As for the rest, maintaining a 2-3% interest rate for long periods and at the same time calling it “the great moderation” is just laughable, how can a person doing that and another saying that be allowed to be FED chiefs? The USA is a strange place sometimes.
There you are, the two main culprits of this crisis. Letting AIG insure the whole world from default and having silly FED rates points to the two basic problems, not Wall Street bankers if they were not in fact influencing the FED and regulators, then we shouldn’t have a hearing, we should have a trial.
And a provision that the original lender retains the power to re-negotiate the loan with the borrower, if need be, except with the consent of the borrower. Otherwise you can have a coalition against the borrower.
Thank you, eak, for bringing this up. The upper classes, those guardians of the status-quo, will never reexamine the foundational concepts of our economy. Contrary to what Mr. Johnson thinks, we could use a heaping helping of populism right about now.
We will need a few Erics on the Commission to fill in the gaps while they’re cleaning the guillotine.
And the intellectuals should listen to the practical folks who must run the system.
Re: Commission to Investigate The Meltdown
Structure is important – make sure that the members of the Commission are knowledgeable about the national and international banking and finance, that they don’t have an axe to grind, a book to sell or other hidden self-serving agenda. Make sure ex-regulators are on the Commission and limit the number of politicians.
One important question: How do you insure that regulators are insulated from political pressure (from both the Executive and Legislative Branches) and are not too cozy with the regulated?
Whats wrong with RICO? We should bring RICO charges against the bankers, policy makers, and economists.
Citizens by the thousands sending hearing aids (old ones) to the White House !
accompanied by the famous phrase,”I’m mad as Hell and I’m not going to take it anymore”
The Minsky Moment
Twenty-five years ago, when most economists were extolling the virtues of financial deregulation and innovation, a maverick named Hyman P. Minsky maintained a more negative view of Wall Street; in fact, he noted that bankers, traders, and other financiers periodically played the role of arsonists, setting the entire economy ablaze. Wall Street encouraged businesses and individuals to take on too much risk, he believed, generating ruinous boom-and-bust cycles. The only way to break this pattern was for the government to step in and regulate the moneymen.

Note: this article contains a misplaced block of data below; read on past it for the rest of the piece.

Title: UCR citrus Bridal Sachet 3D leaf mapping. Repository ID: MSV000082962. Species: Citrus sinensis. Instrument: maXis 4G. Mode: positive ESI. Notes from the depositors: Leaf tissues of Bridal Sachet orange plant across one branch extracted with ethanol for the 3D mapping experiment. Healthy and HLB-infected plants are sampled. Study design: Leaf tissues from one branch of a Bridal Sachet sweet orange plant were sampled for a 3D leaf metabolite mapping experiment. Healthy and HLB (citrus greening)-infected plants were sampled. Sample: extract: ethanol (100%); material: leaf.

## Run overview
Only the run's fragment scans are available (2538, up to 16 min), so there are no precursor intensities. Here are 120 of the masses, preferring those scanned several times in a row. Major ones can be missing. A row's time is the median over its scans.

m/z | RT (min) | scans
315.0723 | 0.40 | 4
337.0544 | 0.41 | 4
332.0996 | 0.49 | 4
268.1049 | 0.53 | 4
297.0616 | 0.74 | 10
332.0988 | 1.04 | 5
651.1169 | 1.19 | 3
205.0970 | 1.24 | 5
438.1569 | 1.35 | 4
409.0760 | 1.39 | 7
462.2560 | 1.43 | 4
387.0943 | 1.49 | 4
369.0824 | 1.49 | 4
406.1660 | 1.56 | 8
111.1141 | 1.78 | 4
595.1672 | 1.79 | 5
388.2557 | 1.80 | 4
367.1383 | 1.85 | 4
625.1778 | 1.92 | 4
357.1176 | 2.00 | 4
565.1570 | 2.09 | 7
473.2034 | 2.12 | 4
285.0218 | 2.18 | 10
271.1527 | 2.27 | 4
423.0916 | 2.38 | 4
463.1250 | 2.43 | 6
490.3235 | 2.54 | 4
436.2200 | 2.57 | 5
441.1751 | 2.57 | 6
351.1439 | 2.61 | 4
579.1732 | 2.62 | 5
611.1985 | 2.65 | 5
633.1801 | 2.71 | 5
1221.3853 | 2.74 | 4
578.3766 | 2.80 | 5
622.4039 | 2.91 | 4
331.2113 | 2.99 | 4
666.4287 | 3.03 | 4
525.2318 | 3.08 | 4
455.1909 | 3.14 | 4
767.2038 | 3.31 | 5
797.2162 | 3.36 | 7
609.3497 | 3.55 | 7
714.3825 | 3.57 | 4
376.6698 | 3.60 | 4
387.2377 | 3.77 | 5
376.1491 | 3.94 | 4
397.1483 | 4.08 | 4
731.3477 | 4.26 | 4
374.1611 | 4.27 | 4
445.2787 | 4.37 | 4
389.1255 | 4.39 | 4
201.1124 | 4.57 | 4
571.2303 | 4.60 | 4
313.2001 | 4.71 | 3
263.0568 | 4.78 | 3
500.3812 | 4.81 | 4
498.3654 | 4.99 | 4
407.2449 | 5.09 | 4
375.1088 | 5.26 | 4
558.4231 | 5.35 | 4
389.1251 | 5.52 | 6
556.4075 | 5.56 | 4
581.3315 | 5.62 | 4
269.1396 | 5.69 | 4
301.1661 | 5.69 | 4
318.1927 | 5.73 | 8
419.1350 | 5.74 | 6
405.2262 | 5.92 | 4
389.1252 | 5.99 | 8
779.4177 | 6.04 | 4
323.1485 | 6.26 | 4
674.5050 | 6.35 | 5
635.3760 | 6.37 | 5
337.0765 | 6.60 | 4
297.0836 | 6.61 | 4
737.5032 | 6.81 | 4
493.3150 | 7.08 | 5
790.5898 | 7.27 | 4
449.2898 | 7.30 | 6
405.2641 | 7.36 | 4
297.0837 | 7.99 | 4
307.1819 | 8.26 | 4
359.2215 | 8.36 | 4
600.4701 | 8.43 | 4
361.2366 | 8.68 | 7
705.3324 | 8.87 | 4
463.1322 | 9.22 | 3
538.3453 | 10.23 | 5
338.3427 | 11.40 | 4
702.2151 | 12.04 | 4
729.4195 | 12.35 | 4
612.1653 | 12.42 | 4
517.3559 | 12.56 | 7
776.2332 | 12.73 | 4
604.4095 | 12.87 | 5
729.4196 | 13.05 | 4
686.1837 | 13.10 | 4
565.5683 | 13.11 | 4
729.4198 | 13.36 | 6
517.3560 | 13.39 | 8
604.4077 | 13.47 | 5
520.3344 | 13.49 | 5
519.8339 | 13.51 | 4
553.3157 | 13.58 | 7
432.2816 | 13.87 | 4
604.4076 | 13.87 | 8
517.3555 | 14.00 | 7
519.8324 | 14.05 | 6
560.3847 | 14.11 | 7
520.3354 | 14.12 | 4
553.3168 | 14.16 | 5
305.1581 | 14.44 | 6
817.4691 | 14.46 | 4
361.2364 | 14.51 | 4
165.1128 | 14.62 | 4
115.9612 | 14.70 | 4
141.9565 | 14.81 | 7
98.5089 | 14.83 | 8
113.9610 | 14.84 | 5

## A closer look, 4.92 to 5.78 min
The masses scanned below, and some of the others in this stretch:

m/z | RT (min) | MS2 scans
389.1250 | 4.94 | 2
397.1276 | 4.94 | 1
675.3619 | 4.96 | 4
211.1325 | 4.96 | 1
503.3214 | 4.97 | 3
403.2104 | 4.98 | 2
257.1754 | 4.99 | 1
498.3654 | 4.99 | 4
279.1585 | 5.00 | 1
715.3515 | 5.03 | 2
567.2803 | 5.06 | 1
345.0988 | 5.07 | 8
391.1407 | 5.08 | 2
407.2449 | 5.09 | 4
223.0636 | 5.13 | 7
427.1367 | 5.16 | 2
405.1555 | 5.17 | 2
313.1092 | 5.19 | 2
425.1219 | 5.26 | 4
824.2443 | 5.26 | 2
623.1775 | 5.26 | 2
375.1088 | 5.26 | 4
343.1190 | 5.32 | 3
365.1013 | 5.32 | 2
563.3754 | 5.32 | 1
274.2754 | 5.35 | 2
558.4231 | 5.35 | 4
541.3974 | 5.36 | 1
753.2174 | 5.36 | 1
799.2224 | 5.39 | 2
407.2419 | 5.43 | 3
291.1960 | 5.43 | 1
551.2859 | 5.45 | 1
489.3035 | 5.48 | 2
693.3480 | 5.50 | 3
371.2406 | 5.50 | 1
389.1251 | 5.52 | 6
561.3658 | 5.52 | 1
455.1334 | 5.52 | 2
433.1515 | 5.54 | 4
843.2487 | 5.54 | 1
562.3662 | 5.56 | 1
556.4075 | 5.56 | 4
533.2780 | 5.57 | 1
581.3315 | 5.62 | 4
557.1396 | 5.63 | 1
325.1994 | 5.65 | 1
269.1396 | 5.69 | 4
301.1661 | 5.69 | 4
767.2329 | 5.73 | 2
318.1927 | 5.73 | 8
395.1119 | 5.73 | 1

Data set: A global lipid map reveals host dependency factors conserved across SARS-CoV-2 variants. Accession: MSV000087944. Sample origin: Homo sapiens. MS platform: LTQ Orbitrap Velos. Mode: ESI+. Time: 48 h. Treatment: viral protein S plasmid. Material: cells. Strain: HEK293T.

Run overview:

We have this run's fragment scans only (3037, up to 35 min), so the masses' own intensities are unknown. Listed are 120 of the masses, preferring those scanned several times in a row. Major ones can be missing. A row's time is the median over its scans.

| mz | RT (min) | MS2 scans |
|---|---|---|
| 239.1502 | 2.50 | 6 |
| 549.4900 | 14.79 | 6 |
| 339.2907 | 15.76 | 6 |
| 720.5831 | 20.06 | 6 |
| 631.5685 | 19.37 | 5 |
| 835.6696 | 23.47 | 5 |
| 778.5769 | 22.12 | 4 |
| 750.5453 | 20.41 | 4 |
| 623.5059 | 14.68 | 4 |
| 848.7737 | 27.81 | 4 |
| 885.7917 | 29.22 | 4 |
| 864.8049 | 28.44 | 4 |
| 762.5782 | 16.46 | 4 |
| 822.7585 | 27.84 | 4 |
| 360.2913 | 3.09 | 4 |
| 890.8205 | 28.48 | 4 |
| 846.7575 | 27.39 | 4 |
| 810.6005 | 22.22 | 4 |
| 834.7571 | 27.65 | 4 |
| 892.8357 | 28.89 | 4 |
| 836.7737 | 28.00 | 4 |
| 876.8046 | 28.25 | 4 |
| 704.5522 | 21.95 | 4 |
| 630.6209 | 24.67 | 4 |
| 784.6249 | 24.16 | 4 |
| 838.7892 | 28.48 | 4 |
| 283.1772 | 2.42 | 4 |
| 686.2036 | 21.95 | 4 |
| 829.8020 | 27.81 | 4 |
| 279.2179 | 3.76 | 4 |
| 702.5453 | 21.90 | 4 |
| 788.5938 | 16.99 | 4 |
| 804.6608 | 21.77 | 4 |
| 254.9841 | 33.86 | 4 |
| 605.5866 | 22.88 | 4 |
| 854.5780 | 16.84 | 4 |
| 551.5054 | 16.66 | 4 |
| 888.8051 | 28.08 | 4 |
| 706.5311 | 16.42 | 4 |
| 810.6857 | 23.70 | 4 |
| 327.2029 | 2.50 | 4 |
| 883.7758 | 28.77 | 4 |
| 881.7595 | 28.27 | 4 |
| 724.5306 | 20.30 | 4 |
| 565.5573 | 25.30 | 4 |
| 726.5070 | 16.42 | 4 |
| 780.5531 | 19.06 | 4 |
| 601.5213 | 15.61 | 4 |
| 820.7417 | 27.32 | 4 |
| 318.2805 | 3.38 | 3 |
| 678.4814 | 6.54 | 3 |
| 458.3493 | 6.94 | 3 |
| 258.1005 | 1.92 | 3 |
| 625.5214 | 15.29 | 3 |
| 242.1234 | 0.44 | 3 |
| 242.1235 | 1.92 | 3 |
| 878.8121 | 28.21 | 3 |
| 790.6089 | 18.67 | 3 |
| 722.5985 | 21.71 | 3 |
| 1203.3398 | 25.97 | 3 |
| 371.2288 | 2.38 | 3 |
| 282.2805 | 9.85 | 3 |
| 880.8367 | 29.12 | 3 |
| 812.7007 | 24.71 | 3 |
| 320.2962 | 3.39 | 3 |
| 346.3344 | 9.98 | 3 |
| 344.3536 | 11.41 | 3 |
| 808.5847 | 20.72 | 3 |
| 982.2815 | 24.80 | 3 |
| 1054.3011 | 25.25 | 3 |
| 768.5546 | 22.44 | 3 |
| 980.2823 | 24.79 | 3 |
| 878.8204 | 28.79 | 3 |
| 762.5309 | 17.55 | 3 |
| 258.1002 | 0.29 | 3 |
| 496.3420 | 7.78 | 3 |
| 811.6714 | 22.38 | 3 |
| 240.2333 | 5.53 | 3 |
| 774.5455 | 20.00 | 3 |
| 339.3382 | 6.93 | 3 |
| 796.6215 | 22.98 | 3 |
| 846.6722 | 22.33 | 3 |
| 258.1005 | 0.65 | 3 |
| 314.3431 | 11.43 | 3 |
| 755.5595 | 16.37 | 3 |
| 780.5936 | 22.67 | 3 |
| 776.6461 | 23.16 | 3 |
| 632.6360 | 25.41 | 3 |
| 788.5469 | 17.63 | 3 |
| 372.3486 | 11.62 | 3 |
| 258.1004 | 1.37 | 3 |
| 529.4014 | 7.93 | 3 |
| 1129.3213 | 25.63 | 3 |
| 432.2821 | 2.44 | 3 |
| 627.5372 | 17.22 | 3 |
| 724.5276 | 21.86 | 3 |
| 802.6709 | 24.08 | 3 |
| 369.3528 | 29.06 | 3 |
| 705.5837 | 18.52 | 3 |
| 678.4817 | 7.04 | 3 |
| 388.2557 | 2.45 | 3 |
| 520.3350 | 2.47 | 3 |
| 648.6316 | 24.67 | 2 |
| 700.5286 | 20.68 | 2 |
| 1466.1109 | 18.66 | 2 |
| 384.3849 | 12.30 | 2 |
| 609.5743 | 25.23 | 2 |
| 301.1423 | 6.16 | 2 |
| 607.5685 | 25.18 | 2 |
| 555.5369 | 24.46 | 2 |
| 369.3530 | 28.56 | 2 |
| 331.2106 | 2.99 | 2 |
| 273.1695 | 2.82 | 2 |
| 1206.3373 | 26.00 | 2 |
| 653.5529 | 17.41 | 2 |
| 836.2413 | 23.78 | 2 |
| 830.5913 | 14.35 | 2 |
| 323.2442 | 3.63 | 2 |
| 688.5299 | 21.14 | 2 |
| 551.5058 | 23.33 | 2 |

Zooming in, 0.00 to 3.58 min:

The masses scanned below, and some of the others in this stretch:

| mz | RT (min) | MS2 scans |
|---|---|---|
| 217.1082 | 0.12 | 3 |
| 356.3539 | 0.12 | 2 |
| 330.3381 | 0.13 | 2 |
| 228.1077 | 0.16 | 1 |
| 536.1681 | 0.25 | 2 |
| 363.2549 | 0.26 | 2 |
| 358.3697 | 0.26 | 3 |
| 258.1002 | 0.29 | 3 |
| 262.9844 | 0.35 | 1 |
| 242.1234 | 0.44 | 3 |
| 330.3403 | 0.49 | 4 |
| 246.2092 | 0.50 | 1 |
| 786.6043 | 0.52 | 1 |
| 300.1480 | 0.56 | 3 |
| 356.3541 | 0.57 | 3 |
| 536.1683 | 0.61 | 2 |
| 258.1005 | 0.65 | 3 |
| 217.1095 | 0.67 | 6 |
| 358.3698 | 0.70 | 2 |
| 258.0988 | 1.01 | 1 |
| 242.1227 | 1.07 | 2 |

SLAM, Shareholder Limited Authorised Margin
Anyone taking a dispassionate look at the achievements of deregulated finance can see that the damage far exceeds any benefit. It is high time we made some changes. Nor is there any shortage of good ideas. The Tobin tax (on cross-border currency trading) would be a good start, though it has already fallen into oblivion. There is also the shareholder limited authorised margin (SLAM). Limiting the amount shareholders can cream off in profits, reduces the incentive for unsustainable year after year growth.
Frédéric Lordon economist
Preliminary Thoughts on Hearing
A. First Witnesses
4. Hank Greenberg
B. Topics for Questioning
1. When did you first securitize mortgages or sell CDS? Your role taking positions in that market.
2. Rating Process? How did you get positions rated and sold?
3. How did regulatory changes make that possible?
4. How did leverage change over time from first securitization to 2007.
C. Second set of Witnesses
1. Former Senator Phil Graham
2. Robert Ruben
3. Committee staff to answer Q1 below
4. Someone who was short mid-2008.
D. Regulatory History Questions
1. What relevant laws were changed from 1990 to 2005? How are they relevant?
2. Why / how were those laws changed?
3. What would you change in light of subsequent events? Why or why not?
4. Why do you think that the risks were not recognized in practice?
II. Current Status / Size of Problem
1. How big is the problem TODAY?
2. How do you define the problem?
3. What impact would changes in the value of housing stock have on your perception of the problem? Quantify.